Instructors: Nora Akawi, Naor Ben-Yehoyada
Open to GSAPP and GSAS students. Registration for this class is limited, details below.
In May 2010, the ships of the Gaza Freedom Flotilla carrying humanitarian aid, medical supplies, and construction materials with the aim of challenging Israel’s blockade of the Gaza Strip, were intercepted in international waters between the Palestine/Israel coast and Cyprus. The Israeli Navy’s violent seizure of one of the ships brought renewed international attention to the Palestinian struggle for liberation and self-determination, and raised the condemnation of Israel’s continued colonial project to a new level. The Israeli settler-colonial project and Palestinian resistance are primarily understood as territorial, with their respective imaginaries pertaining to the land. Momentarily, the flotilla and its military raid shifted the focus towards the sea, and presented a reminder that the struggle, not only in the Gaza Strip, but along the coast of historic Palestine, is as littoral as it is territorial.
In this seminar, through reading, writing, and mapping, participants embark on a journey through the maritime aspects of geopolitical constructs in Israel/Palestine, particularly focusing on trade, militarization, and resource extraction, but also on collective environmental and political and cultural narratives and imaginaries involving the sea.
In a recent address at the United Nations, Temple University professor of media studies Marc Lamont Hill called for a free Palestine “from the river to the sea”. The subsequent public fury and the termination of his contract with CNN is yet another indication of the centrality of maritime frontiers, both material and immaterial, not only in the ways they restrict movement and livelihood, but also as they forge boundaries for both speech and imagination. A reading of Israel/Palestine’s sea and shore offers an insight into such constructed frontiers, as well as alternative transnational frames (Mediterranean, Levantine, or Pan-Arab) with the different ways in which they reconfigure the story and the territory. Such a perspective also stages the contemporary Israeli colonial project within a continuum of multiple maritime imperialisms, from Mussolini’s mare nostrum, through France’s “the Mediterranean as the French Sea,” to the various British forces and their corresponding geopolitical projects in the region.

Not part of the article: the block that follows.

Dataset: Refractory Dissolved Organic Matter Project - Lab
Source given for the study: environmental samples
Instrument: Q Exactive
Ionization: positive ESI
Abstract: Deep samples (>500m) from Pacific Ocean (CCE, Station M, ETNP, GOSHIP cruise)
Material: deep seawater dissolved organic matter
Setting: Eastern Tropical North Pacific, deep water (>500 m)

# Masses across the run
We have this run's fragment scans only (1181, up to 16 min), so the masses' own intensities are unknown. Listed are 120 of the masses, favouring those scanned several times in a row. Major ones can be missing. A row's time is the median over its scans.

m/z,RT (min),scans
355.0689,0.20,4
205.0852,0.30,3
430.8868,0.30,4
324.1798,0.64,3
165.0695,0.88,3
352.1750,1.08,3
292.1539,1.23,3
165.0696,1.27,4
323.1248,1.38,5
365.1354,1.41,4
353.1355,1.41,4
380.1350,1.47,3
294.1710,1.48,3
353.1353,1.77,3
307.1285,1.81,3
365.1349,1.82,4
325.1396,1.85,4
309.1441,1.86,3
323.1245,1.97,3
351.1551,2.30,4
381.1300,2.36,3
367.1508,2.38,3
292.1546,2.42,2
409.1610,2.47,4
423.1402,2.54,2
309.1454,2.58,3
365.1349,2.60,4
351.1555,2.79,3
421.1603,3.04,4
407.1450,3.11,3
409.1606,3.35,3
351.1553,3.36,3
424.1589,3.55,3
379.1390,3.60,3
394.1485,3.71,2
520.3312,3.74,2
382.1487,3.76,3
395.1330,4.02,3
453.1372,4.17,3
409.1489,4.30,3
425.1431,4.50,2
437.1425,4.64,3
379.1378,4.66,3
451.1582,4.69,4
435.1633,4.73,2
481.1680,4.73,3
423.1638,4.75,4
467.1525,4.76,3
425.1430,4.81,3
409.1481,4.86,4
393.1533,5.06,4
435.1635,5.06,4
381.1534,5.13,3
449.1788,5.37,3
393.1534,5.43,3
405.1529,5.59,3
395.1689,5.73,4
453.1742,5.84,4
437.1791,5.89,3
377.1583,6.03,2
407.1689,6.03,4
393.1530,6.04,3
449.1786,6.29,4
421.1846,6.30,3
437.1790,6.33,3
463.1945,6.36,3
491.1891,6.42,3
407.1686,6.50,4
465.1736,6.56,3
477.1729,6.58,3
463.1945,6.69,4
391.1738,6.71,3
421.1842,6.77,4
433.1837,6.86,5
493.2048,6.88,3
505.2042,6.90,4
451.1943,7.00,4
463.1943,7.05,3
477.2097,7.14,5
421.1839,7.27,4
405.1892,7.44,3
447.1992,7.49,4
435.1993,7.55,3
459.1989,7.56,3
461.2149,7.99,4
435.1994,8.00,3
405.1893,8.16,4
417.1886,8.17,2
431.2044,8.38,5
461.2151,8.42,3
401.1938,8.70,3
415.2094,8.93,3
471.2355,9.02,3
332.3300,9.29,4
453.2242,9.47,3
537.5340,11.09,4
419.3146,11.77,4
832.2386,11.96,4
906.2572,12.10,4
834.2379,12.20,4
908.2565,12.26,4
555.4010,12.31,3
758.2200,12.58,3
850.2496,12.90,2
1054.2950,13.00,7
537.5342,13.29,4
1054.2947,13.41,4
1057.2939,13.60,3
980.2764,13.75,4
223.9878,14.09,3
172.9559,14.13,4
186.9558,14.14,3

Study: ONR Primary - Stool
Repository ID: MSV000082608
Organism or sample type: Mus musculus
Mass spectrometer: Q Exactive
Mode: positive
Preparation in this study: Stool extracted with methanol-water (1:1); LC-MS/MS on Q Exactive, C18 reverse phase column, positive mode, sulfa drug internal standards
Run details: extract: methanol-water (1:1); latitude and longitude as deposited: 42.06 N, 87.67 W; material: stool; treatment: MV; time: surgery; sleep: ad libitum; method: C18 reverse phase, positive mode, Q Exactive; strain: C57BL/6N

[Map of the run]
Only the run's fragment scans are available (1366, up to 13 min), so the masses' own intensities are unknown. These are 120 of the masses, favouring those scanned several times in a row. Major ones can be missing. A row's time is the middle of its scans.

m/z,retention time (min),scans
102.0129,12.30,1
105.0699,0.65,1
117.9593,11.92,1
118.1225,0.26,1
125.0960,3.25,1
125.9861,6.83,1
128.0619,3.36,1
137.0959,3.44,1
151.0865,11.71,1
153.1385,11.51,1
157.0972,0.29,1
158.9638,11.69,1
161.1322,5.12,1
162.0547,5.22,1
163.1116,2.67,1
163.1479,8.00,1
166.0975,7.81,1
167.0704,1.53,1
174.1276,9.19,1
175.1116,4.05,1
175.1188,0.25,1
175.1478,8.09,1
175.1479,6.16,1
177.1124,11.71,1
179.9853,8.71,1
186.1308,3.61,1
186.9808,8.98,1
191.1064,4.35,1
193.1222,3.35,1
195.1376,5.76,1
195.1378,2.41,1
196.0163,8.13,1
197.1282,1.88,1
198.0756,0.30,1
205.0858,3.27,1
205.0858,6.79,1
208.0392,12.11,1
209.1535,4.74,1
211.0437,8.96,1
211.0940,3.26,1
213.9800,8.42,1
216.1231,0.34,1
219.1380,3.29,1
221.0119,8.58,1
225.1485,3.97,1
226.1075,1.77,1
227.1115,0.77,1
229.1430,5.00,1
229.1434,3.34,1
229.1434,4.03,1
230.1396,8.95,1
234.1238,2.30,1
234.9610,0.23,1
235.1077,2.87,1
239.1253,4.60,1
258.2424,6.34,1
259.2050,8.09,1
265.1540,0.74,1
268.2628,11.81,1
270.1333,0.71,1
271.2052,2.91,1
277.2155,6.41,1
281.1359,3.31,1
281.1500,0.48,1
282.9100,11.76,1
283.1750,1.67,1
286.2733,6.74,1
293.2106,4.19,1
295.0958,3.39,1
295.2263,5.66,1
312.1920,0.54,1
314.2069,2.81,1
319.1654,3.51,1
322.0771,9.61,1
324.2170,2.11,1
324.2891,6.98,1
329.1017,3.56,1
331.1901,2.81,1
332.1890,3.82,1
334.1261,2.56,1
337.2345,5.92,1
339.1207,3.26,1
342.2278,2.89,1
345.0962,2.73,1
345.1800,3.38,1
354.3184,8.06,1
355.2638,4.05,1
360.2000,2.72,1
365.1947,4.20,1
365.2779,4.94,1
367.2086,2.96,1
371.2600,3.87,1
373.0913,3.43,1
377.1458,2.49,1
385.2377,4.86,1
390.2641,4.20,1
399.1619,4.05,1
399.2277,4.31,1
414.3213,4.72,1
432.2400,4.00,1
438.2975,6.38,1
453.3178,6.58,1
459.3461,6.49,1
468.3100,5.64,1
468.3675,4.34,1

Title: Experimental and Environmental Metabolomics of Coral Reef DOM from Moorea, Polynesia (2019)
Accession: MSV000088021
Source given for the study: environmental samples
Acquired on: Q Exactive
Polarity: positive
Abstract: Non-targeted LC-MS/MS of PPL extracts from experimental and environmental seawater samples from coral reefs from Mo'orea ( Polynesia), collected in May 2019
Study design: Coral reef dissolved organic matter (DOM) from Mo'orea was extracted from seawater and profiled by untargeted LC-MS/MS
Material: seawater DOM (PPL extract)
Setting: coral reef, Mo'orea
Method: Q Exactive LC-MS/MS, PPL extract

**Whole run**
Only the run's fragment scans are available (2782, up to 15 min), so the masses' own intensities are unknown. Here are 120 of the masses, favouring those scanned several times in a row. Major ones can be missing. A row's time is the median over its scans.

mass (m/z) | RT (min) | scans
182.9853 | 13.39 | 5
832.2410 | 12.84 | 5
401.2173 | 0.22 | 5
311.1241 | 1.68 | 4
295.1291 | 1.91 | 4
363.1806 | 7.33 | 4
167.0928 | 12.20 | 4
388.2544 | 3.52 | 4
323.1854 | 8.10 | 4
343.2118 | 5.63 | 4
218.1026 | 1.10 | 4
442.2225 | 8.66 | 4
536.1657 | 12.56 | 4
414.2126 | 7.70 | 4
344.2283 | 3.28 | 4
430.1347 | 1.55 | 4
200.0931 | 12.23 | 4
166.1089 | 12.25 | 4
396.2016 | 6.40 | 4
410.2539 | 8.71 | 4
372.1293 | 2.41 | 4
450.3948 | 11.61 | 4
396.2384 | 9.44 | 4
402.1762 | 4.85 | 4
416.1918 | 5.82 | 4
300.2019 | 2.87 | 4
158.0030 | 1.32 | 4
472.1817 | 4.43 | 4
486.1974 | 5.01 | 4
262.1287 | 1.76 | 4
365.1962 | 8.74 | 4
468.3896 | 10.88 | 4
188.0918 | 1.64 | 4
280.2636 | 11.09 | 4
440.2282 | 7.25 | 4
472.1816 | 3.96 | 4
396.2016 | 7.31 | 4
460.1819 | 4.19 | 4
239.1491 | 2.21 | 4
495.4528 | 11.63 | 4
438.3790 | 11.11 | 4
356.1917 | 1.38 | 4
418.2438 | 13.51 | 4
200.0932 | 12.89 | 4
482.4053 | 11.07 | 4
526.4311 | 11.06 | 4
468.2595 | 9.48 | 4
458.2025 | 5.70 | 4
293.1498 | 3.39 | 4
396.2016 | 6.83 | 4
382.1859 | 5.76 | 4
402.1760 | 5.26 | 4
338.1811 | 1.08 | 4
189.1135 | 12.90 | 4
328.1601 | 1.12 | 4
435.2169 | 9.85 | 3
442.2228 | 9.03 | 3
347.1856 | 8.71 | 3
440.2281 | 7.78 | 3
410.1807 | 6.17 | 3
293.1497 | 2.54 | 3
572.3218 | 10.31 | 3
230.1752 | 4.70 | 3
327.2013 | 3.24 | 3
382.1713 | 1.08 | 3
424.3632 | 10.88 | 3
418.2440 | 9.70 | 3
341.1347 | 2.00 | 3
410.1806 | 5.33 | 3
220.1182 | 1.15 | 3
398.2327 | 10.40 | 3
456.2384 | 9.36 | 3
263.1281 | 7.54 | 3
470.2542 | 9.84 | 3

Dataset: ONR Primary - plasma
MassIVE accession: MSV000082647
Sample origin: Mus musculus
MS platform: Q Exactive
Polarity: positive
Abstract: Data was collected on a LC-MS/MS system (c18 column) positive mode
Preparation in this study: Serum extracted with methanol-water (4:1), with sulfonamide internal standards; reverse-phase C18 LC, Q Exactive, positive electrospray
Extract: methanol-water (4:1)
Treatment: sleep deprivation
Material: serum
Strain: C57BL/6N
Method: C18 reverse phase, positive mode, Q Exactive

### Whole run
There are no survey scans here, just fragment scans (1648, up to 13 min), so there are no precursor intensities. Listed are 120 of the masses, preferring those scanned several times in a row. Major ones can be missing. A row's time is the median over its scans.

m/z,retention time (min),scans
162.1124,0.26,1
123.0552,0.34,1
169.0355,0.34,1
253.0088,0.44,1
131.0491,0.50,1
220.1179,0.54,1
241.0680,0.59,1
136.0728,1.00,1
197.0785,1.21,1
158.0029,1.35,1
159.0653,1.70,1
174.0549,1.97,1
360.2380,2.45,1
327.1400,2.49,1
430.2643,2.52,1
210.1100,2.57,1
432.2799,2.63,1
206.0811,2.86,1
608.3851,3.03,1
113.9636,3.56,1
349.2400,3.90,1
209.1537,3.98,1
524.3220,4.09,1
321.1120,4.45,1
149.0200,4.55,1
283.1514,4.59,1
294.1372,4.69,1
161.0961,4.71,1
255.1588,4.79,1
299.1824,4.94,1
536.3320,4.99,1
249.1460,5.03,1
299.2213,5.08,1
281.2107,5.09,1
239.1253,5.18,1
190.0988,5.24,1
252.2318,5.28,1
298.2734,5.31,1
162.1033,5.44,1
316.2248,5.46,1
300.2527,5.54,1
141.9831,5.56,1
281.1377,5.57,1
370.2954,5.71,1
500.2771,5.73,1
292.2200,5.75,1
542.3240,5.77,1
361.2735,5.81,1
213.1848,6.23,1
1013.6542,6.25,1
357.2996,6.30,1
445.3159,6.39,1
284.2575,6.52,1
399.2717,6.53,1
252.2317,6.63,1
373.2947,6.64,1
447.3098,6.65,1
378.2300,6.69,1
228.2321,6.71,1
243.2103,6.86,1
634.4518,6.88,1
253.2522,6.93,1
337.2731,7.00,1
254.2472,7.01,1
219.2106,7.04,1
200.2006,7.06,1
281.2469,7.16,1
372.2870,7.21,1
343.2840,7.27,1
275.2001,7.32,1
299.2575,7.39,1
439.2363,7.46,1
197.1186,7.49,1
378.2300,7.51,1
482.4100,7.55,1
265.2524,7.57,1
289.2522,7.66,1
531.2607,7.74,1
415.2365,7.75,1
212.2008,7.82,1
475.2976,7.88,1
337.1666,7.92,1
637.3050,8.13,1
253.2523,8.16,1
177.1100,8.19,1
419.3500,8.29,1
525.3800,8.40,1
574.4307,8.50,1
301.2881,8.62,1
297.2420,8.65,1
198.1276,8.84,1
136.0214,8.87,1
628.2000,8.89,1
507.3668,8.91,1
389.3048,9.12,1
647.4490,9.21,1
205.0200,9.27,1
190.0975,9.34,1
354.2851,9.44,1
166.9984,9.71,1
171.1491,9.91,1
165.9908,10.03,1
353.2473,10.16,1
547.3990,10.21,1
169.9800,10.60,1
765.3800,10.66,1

This cross-listed class will bring together graduate students from the two departments of GSAS and GSAPP to study, discuss, and visualize both historical and contemporary aspects of the Mediterranean coast of Israel/Palestine. Students would be encouraged to approach questions of spatiality as it overflows the frameworks of territory and nation-states into maritime constellations, and to reconfigure geopolitical representations considering both the movement and suspension of histories, bodies, produce, resources, and imaginaries of the sea.
Registration for this class is limited. Please send your CV, letter of interest, and relevant work samples (mapping and drawing work, or written samples) by Friday January 25th to firstname.lastname@example.org and email@example.com.
On the Mapping Borderlands seminar:
Mapping Maritime Frontiers in the Eastern Mediterranean is part of a series of seminars and project Mapping Borderlands initiated by Nora Akawi and Nina Kolowratnik in 2014.
The seminar takes as a starting point and problematizes the understanding of territoriality as it is still heavily rooted in our imagination of the world as divided into compartmentalized, distinct, and mutually exclusive political formations. It aims to visualize movement and its suspension, both regular and irregular, recognized and unrecognized, as the central elements that define contemporary territories and geopolitical terrains. In Spring 2019, the seminar expands on the political constructs in geographies beyond the terrain or the land, and considers the waters and the coast as spaces not of void and absence, but of memory, of history, and politicized architectural interventions.